4variables-e1374032971722No matter how complex your campaign, it’s important to remember that there really are only four general variables that really matter when it comes to creating a response-generating campaign.

Audience,  Offer, Timing & Creative.

Why Audience Trumps Everything Else.

Many professionals tend to focus more of their attention, proportionally, on the creative side of a marketing campaign.  And that’s expected — It’s fun, exciting and the tangible part of marketing.

But consider that it is very hard to talk to someone when their head is turned away.  Similarly, you can have the best looking creative with a super offer, but if you are not targeting the right audience, your effort is wasted.

Cheeseburger with lettuce tomato and onionTry this exercise:  close your eyes – wait – don’t close your eyes, keep reading.  So squint your eyes as you picture a yummy cheeseburger.  It’s the biggest, most luscious, bacon, onion and saucy cheeseburger…with juice dripping down the side, the cheese teasing out from over the patty.  The crisp lettuce and fragrant and flavorful tomatoes offer the perfect crisp and fresh balance on a super fresh bun.

Enticing, right?  How can you go wrong with such an amazingly appetizing product and photography that is almost as good as smell-o-vision.  So, if you saw this ad would you be hungry?  Maybe.

Now imagine you’re a vegetarian and go through the same exercise. Makes it a very different experience.  Audience matters the most.


Goldilocks — the first market intelligence professional.

When you know and understand your audience, you’ll be able to develop an offer strategy that hits home and becomes stronger over time.  But how do you hit the right spot between what is affordable for the business and yet a value to the customer?  Too hot and it might get high response but lower profit.  Too cold and the offer may be profitable but not popular…. you’ve got to get this one “just right.”


To begin with, be very very careful with your offers.  Nurture them and treat them like children, ie, don’t let them out the door without extra security.  What I mean by this is that too often, businesses become offer-happy.  Offers are wonderful tools when used well. But be careful to run the numbers and be careful you are not training your customer to expect a deal all the time.

“The response rate is triple what we expected – it’s a hugely successful campaign!”

A long time ago in a marketing agency far far away… I had a client who had a HOT offer in the market that was driving traffic through the door at an astounding rate. A hugely successful offer that blew the doors off of their projections.  Yet they couldn’t figure out why their revenue was actually decreasing.

As it turned out, because of the way the offer was structured, they were losing money on each and every one that was redeemed.  So while the traffic was way up – revenue was negative for each offer walking in the door.  Successful?  Only if you are looking at response rate!



When you are reaching your customer is as important as who they are.  Consider a recent experience.  I signed up for a demo of a particular software tool from three companies who had similar products.  After reviewing the online demos from two of them, I chose one and set it up within 24 hours.  Two days later I received a response from the third company.  Completely acceptable turnaround in many cases perhaps…but in this case I had already purchased, installed and was using the software by the time the other company responded.  [Do not be afraid!  This does not mean you must sit at your computer 24/7.  There are ways to automate customer engagement via email and other channels.]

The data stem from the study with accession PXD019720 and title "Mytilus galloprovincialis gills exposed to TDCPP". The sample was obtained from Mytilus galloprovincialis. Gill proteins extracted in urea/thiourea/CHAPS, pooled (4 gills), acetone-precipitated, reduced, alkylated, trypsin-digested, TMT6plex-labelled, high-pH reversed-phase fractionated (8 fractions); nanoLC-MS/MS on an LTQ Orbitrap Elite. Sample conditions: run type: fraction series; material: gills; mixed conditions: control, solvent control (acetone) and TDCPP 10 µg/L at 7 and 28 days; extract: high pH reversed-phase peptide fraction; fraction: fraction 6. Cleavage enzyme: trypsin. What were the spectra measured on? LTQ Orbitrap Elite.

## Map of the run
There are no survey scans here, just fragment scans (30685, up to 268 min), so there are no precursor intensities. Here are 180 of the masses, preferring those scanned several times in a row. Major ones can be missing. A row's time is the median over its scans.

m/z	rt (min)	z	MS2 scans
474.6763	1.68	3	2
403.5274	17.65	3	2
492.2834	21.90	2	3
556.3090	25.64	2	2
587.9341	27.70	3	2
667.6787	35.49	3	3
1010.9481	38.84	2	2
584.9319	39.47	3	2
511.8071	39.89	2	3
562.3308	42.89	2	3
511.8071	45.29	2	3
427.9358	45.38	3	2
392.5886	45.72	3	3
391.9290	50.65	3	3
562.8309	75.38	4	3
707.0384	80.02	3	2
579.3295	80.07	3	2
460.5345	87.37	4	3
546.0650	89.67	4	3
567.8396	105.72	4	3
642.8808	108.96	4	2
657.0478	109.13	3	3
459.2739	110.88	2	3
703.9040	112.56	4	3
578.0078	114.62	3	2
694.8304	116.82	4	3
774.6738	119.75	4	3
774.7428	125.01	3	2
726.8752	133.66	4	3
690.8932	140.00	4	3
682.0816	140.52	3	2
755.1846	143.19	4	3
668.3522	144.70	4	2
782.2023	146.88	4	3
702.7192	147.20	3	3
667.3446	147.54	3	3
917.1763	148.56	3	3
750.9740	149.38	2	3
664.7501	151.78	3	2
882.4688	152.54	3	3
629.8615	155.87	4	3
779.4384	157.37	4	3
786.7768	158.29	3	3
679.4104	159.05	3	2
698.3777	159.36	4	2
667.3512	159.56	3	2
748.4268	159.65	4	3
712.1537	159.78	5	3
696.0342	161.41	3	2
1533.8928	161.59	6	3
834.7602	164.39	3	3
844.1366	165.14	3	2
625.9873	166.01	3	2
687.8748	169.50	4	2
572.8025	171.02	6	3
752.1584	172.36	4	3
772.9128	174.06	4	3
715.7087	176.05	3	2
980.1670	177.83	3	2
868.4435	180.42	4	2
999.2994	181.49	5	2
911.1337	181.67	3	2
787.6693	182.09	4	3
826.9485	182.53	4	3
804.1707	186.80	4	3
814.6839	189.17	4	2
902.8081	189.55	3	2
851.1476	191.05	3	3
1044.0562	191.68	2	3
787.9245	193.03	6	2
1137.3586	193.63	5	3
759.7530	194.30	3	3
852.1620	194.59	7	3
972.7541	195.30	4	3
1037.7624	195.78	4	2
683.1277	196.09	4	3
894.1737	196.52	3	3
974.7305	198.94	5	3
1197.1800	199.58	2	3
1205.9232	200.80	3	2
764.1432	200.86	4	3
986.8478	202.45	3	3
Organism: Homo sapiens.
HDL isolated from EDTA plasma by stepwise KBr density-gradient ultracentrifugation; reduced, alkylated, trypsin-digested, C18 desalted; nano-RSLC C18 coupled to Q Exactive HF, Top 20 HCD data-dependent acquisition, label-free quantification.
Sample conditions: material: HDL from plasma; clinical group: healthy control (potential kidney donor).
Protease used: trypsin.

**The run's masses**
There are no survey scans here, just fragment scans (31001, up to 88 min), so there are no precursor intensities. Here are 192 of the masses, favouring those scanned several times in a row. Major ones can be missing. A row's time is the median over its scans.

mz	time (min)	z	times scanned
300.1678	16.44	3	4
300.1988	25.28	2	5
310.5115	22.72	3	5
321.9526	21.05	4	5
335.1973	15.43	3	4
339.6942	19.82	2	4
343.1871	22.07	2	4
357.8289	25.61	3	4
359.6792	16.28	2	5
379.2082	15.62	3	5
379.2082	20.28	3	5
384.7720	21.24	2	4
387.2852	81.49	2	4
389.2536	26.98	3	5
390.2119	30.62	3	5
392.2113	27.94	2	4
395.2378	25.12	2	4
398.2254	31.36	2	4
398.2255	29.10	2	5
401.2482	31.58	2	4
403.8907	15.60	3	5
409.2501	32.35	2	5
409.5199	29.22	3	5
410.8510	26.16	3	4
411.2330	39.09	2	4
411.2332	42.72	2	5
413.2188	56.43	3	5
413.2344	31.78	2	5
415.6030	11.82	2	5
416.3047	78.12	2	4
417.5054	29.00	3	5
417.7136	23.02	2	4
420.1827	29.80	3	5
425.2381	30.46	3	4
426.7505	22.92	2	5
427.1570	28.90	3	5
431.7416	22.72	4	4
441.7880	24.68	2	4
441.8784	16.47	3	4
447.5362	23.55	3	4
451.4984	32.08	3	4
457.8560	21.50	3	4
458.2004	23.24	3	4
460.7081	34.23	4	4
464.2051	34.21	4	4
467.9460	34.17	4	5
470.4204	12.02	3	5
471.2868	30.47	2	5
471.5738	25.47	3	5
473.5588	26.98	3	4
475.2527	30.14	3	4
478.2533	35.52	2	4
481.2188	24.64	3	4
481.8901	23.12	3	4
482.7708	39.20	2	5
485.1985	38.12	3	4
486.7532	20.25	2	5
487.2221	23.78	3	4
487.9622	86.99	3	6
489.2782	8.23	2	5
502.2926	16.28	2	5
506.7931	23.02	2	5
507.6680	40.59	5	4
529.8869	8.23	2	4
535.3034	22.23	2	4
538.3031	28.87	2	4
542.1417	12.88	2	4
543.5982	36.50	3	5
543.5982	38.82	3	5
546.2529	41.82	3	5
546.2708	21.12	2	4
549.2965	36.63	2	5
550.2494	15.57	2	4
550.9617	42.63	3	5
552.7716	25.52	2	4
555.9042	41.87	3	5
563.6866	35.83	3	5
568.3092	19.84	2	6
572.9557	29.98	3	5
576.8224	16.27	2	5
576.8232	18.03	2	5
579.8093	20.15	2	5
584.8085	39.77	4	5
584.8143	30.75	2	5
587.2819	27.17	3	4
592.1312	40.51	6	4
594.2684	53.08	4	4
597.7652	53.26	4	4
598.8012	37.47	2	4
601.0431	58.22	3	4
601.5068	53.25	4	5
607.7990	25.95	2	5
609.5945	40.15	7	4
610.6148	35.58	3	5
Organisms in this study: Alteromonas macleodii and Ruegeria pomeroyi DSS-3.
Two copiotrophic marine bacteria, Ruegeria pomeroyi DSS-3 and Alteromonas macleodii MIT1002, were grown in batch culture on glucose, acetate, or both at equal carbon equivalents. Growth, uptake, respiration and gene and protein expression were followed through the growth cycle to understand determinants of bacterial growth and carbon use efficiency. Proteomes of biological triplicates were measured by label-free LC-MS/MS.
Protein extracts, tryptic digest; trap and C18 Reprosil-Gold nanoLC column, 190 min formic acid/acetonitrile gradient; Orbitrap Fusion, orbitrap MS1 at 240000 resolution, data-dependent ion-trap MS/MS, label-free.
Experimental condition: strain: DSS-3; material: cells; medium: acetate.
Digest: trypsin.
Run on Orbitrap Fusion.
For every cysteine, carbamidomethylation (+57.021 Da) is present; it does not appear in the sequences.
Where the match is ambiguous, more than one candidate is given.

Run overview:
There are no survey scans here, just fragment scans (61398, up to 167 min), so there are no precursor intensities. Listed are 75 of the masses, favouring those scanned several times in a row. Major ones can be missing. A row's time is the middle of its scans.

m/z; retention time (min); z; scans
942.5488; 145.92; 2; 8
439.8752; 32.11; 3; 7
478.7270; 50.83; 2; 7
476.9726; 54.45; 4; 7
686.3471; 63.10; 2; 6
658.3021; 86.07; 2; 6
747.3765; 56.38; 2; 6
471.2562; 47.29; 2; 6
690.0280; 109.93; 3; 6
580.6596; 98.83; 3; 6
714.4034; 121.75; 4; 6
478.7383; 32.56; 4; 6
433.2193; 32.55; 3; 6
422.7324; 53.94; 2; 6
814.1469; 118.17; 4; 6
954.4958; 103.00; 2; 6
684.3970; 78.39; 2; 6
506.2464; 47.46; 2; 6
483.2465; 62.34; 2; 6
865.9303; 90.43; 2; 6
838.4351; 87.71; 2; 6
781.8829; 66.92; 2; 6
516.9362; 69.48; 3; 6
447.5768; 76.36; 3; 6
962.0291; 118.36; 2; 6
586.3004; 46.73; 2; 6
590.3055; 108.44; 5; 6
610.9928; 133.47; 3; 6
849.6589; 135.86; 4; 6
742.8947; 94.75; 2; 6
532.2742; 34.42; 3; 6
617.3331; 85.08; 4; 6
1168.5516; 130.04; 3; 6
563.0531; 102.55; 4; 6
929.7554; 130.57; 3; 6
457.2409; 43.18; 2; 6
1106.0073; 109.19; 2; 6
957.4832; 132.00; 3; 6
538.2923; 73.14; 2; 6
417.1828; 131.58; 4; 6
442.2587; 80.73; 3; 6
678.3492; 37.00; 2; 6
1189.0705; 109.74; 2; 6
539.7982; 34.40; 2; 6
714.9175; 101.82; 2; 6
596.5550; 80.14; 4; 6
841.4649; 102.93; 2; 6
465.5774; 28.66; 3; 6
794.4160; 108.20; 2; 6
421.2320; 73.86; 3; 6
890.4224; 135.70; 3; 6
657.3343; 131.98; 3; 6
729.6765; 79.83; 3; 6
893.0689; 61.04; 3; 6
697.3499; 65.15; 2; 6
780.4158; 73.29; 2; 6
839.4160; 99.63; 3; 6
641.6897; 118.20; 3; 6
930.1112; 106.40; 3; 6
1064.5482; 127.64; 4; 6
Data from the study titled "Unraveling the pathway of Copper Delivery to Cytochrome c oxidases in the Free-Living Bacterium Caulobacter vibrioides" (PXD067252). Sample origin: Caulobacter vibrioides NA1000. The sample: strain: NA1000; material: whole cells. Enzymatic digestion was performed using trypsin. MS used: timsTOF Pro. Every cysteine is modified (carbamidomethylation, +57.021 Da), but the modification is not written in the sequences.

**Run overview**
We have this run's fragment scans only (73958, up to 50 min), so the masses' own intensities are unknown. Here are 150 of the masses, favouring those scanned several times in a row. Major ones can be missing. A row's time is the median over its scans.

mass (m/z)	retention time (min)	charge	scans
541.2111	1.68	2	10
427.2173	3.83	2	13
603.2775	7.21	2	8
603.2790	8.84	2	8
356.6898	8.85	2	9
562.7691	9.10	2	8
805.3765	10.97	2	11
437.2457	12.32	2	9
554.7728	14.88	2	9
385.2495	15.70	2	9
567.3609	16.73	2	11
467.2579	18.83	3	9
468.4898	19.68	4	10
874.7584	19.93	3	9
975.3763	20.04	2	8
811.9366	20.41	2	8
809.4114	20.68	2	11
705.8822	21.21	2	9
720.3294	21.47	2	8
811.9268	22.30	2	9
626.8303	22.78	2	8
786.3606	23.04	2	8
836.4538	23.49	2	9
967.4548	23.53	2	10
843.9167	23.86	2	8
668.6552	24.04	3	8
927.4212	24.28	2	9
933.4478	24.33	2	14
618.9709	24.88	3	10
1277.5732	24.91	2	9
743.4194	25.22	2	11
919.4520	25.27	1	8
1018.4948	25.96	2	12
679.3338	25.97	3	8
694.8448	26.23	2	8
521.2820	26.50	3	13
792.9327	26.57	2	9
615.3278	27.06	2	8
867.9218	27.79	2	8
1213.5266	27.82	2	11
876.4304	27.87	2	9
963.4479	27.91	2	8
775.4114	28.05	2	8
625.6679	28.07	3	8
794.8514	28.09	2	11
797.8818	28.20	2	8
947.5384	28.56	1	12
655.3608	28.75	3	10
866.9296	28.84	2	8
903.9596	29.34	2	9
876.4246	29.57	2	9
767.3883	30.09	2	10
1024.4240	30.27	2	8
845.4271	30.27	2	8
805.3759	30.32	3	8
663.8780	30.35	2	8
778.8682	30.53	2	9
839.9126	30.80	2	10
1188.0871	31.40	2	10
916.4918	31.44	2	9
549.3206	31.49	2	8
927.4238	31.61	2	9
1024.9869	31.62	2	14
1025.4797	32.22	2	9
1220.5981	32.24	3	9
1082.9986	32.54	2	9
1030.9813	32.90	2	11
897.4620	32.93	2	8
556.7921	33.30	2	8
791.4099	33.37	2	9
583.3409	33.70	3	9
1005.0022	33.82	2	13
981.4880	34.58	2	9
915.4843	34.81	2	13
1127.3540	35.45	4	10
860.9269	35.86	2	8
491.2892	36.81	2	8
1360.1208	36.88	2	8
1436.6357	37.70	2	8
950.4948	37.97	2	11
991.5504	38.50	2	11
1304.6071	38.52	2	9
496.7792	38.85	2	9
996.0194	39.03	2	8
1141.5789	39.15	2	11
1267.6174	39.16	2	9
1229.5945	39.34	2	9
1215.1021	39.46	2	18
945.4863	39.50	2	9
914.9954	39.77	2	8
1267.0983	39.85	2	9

But timing has more to do with being relevant than simply responsive.  When will your offer be the most relevant to your audience.  (Once again, Audience leads.)  For example, say you have a product like Chili. Chili is great year-round, but the sales are higher in the winter.  So when should you send your message about how great your Chili is – do you send it during your down times to encourage people to eat hot Chili in the blazing heat of summer?  Or in the deep of winter to get as much of the Chili pie as possible?  This is another topic altogether, but trying to encourage your customers to change their behavior is extremely difficult.  [I’ll post about customer behavior separately.]  So you want to ride the wave and get to them when the getting’s good!


Last…but not least…Creative.

In many ways, the creative can be the most important part of your campaign because it is the experience of how all of the above come together.  If you know your audience, have a balanced offer and know when the best time to send it is, the creative needs to pull it all together and deliver it in a way that is understandable within seven tenths of a second.  That’s all.  Simple, right?

The key to strong creative is simplicity.  Stay on your primary message and deliver it succinctly with a strong call to action.

The examples below are not response – based ads and so do not have a call to action.  However, they are good examples of how ads can

A/ hit the mark dead on with instant recognition of message,

B/ be an “ok” ad but be mistargeted (the soft drink ad below is in a women’s magazine.  And, how sweet, has puppies so it must be targeted to women, right? Frankly I’m not sure this was very thoughtfully done and it could be taken as insulting), or

C/ have a decent message but have a layout that really doesn’t deliver.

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While this is only a brief touch on these topics, I hope this has helped to get you started thinking about the basic variables in your marketing campaign executions.